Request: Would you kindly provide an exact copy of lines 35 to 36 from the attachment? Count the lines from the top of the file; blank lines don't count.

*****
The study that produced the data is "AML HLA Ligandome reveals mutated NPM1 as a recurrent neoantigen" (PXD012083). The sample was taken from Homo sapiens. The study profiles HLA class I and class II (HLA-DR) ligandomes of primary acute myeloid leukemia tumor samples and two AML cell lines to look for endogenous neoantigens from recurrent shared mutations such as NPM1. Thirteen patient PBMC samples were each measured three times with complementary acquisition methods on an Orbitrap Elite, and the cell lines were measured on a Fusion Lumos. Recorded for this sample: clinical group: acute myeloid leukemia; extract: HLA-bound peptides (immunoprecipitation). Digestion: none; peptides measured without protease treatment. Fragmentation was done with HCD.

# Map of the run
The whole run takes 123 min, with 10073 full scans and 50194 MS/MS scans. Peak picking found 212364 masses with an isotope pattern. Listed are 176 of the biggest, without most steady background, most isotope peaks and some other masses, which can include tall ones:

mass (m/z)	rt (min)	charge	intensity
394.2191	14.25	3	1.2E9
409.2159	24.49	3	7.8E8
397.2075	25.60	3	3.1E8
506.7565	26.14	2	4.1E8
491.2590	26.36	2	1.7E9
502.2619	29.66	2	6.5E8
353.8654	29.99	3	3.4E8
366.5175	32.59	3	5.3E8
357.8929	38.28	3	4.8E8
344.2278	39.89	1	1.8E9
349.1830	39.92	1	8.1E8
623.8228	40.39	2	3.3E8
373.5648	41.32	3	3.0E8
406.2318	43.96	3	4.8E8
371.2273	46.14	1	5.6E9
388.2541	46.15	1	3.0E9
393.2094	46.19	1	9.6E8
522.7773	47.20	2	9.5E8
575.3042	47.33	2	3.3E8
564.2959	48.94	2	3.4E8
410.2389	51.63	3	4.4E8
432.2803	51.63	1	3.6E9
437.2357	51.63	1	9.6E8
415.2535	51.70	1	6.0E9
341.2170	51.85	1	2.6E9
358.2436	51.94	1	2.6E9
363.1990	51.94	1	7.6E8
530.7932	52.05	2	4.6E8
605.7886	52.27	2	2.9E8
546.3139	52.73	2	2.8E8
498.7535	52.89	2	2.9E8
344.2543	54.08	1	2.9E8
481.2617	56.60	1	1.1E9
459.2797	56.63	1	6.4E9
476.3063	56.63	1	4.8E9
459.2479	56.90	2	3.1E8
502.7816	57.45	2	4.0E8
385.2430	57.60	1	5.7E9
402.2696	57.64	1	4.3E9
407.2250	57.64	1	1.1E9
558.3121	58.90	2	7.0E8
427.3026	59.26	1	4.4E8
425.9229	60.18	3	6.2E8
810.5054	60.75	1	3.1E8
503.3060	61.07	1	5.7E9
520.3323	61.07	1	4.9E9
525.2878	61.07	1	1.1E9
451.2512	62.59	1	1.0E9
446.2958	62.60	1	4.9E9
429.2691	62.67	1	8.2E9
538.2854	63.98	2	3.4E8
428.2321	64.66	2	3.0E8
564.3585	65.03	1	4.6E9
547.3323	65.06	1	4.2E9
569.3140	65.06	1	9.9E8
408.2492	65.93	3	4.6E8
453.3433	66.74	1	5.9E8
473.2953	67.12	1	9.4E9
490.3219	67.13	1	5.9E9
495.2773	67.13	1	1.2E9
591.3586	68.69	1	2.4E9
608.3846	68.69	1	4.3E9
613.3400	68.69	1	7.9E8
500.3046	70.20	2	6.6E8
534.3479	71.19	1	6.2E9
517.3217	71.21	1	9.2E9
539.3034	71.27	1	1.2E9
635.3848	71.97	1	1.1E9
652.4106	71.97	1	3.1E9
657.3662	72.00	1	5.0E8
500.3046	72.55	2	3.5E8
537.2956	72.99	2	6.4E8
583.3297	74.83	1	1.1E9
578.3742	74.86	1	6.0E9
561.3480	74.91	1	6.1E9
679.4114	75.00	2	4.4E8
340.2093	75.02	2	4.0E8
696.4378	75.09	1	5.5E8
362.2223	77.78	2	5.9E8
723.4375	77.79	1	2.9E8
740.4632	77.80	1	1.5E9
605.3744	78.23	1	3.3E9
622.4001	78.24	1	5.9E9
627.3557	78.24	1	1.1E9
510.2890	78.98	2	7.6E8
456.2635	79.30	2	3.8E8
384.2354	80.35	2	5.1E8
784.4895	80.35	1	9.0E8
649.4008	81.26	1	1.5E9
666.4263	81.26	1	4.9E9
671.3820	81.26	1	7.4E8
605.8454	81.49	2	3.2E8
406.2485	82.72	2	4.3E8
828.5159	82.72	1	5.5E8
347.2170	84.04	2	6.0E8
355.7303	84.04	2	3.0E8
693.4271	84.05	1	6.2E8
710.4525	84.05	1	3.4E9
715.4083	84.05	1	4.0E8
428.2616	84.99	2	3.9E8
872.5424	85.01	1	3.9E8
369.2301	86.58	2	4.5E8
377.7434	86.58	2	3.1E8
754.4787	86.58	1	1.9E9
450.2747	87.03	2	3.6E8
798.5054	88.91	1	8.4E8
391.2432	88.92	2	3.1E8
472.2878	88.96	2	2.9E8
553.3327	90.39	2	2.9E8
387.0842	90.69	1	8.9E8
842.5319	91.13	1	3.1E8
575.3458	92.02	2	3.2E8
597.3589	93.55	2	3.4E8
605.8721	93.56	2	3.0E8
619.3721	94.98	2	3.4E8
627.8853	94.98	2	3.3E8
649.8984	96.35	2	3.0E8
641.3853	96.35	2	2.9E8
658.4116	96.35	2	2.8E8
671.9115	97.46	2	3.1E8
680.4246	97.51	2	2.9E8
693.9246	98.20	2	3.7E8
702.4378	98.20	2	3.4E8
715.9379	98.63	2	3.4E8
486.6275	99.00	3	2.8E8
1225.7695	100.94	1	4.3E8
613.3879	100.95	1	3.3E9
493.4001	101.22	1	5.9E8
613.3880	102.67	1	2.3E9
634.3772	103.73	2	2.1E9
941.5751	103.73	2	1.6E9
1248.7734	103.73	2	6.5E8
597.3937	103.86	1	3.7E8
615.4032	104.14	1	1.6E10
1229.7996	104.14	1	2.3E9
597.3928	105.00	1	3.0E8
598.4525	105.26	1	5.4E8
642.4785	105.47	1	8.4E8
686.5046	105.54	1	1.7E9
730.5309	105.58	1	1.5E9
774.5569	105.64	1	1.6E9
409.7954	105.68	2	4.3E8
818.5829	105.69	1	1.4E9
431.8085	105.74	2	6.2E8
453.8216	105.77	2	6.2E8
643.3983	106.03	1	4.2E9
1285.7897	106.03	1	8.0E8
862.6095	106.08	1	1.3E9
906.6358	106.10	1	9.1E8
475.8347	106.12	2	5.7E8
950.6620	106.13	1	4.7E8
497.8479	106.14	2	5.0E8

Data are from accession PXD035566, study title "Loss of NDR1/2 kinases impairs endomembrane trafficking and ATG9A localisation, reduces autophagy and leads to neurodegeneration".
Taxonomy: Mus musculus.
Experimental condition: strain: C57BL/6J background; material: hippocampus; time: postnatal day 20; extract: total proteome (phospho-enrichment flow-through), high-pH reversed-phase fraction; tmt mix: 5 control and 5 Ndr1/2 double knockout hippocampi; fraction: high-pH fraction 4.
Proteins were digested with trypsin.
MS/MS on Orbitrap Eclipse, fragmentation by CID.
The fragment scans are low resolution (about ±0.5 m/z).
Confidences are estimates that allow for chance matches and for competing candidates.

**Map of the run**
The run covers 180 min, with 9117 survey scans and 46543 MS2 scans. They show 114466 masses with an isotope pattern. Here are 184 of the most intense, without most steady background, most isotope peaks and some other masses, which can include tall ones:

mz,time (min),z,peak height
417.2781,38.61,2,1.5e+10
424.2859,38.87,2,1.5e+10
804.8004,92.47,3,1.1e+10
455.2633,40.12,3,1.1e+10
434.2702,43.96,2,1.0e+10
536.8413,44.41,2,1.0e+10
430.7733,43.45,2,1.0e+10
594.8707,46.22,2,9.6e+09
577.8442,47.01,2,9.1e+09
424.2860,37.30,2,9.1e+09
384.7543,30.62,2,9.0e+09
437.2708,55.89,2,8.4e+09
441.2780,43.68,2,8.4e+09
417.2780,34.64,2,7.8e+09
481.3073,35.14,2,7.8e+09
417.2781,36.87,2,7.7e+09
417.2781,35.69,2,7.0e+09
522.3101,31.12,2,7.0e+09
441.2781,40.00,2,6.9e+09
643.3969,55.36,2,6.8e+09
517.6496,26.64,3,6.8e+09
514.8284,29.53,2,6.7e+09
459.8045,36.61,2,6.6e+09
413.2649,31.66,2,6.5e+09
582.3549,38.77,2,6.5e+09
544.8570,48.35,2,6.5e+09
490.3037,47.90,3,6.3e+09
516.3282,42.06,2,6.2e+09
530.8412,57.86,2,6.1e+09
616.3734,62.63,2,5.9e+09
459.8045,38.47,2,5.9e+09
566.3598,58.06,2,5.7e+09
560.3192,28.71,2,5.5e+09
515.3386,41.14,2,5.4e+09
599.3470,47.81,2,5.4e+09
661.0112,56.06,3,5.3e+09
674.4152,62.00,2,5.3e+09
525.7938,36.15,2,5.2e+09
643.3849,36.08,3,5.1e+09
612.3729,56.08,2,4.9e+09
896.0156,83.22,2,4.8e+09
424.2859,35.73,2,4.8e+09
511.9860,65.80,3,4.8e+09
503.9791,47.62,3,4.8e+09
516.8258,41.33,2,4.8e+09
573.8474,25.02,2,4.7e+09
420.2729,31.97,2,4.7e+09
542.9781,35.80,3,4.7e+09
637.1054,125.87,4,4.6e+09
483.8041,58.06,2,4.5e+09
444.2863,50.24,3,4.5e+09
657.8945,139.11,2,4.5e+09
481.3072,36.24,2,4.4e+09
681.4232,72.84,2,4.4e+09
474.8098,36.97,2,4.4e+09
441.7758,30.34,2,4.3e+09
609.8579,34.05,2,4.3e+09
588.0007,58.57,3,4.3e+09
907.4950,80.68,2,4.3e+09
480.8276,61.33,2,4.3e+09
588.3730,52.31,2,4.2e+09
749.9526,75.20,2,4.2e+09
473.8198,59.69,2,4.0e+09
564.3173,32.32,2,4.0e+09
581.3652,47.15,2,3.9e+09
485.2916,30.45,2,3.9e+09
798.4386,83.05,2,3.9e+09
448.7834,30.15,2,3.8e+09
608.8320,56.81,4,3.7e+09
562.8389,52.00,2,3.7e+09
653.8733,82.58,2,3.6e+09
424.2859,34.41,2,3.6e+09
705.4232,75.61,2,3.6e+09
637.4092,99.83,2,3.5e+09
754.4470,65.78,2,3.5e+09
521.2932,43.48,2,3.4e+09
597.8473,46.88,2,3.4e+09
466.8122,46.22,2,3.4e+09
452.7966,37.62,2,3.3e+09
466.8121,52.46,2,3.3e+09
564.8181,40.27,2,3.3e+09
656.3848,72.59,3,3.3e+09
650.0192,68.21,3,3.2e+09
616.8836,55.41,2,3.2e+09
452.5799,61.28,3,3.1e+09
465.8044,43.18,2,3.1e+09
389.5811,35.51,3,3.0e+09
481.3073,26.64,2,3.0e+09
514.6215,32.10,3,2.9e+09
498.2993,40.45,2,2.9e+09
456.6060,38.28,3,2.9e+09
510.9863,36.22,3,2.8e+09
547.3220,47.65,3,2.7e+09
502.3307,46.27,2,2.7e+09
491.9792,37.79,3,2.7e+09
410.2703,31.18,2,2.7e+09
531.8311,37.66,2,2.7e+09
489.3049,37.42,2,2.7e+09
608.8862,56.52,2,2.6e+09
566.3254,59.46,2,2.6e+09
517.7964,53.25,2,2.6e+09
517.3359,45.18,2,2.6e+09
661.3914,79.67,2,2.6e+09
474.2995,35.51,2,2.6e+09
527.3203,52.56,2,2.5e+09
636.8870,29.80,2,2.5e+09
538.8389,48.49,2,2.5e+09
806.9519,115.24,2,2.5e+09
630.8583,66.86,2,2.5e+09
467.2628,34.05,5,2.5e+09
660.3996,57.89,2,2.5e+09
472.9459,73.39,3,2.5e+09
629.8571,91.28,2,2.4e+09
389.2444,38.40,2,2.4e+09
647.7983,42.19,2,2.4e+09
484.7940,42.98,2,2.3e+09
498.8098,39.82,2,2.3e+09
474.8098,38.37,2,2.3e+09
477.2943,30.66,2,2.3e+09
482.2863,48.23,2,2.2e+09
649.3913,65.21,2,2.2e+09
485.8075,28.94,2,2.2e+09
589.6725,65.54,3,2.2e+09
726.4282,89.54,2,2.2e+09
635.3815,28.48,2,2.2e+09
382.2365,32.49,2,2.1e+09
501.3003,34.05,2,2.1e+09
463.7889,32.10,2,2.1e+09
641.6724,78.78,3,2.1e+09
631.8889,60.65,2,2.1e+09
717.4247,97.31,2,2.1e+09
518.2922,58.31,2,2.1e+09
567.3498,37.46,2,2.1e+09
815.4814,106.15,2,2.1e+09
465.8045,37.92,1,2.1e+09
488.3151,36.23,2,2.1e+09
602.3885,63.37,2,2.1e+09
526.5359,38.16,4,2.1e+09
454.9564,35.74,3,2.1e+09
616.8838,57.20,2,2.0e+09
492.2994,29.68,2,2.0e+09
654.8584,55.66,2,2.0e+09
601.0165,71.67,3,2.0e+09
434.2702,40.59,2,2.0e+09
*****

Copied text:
498.7535	52.89	2	2.9E8
344.2543	54.08	1	2.9E8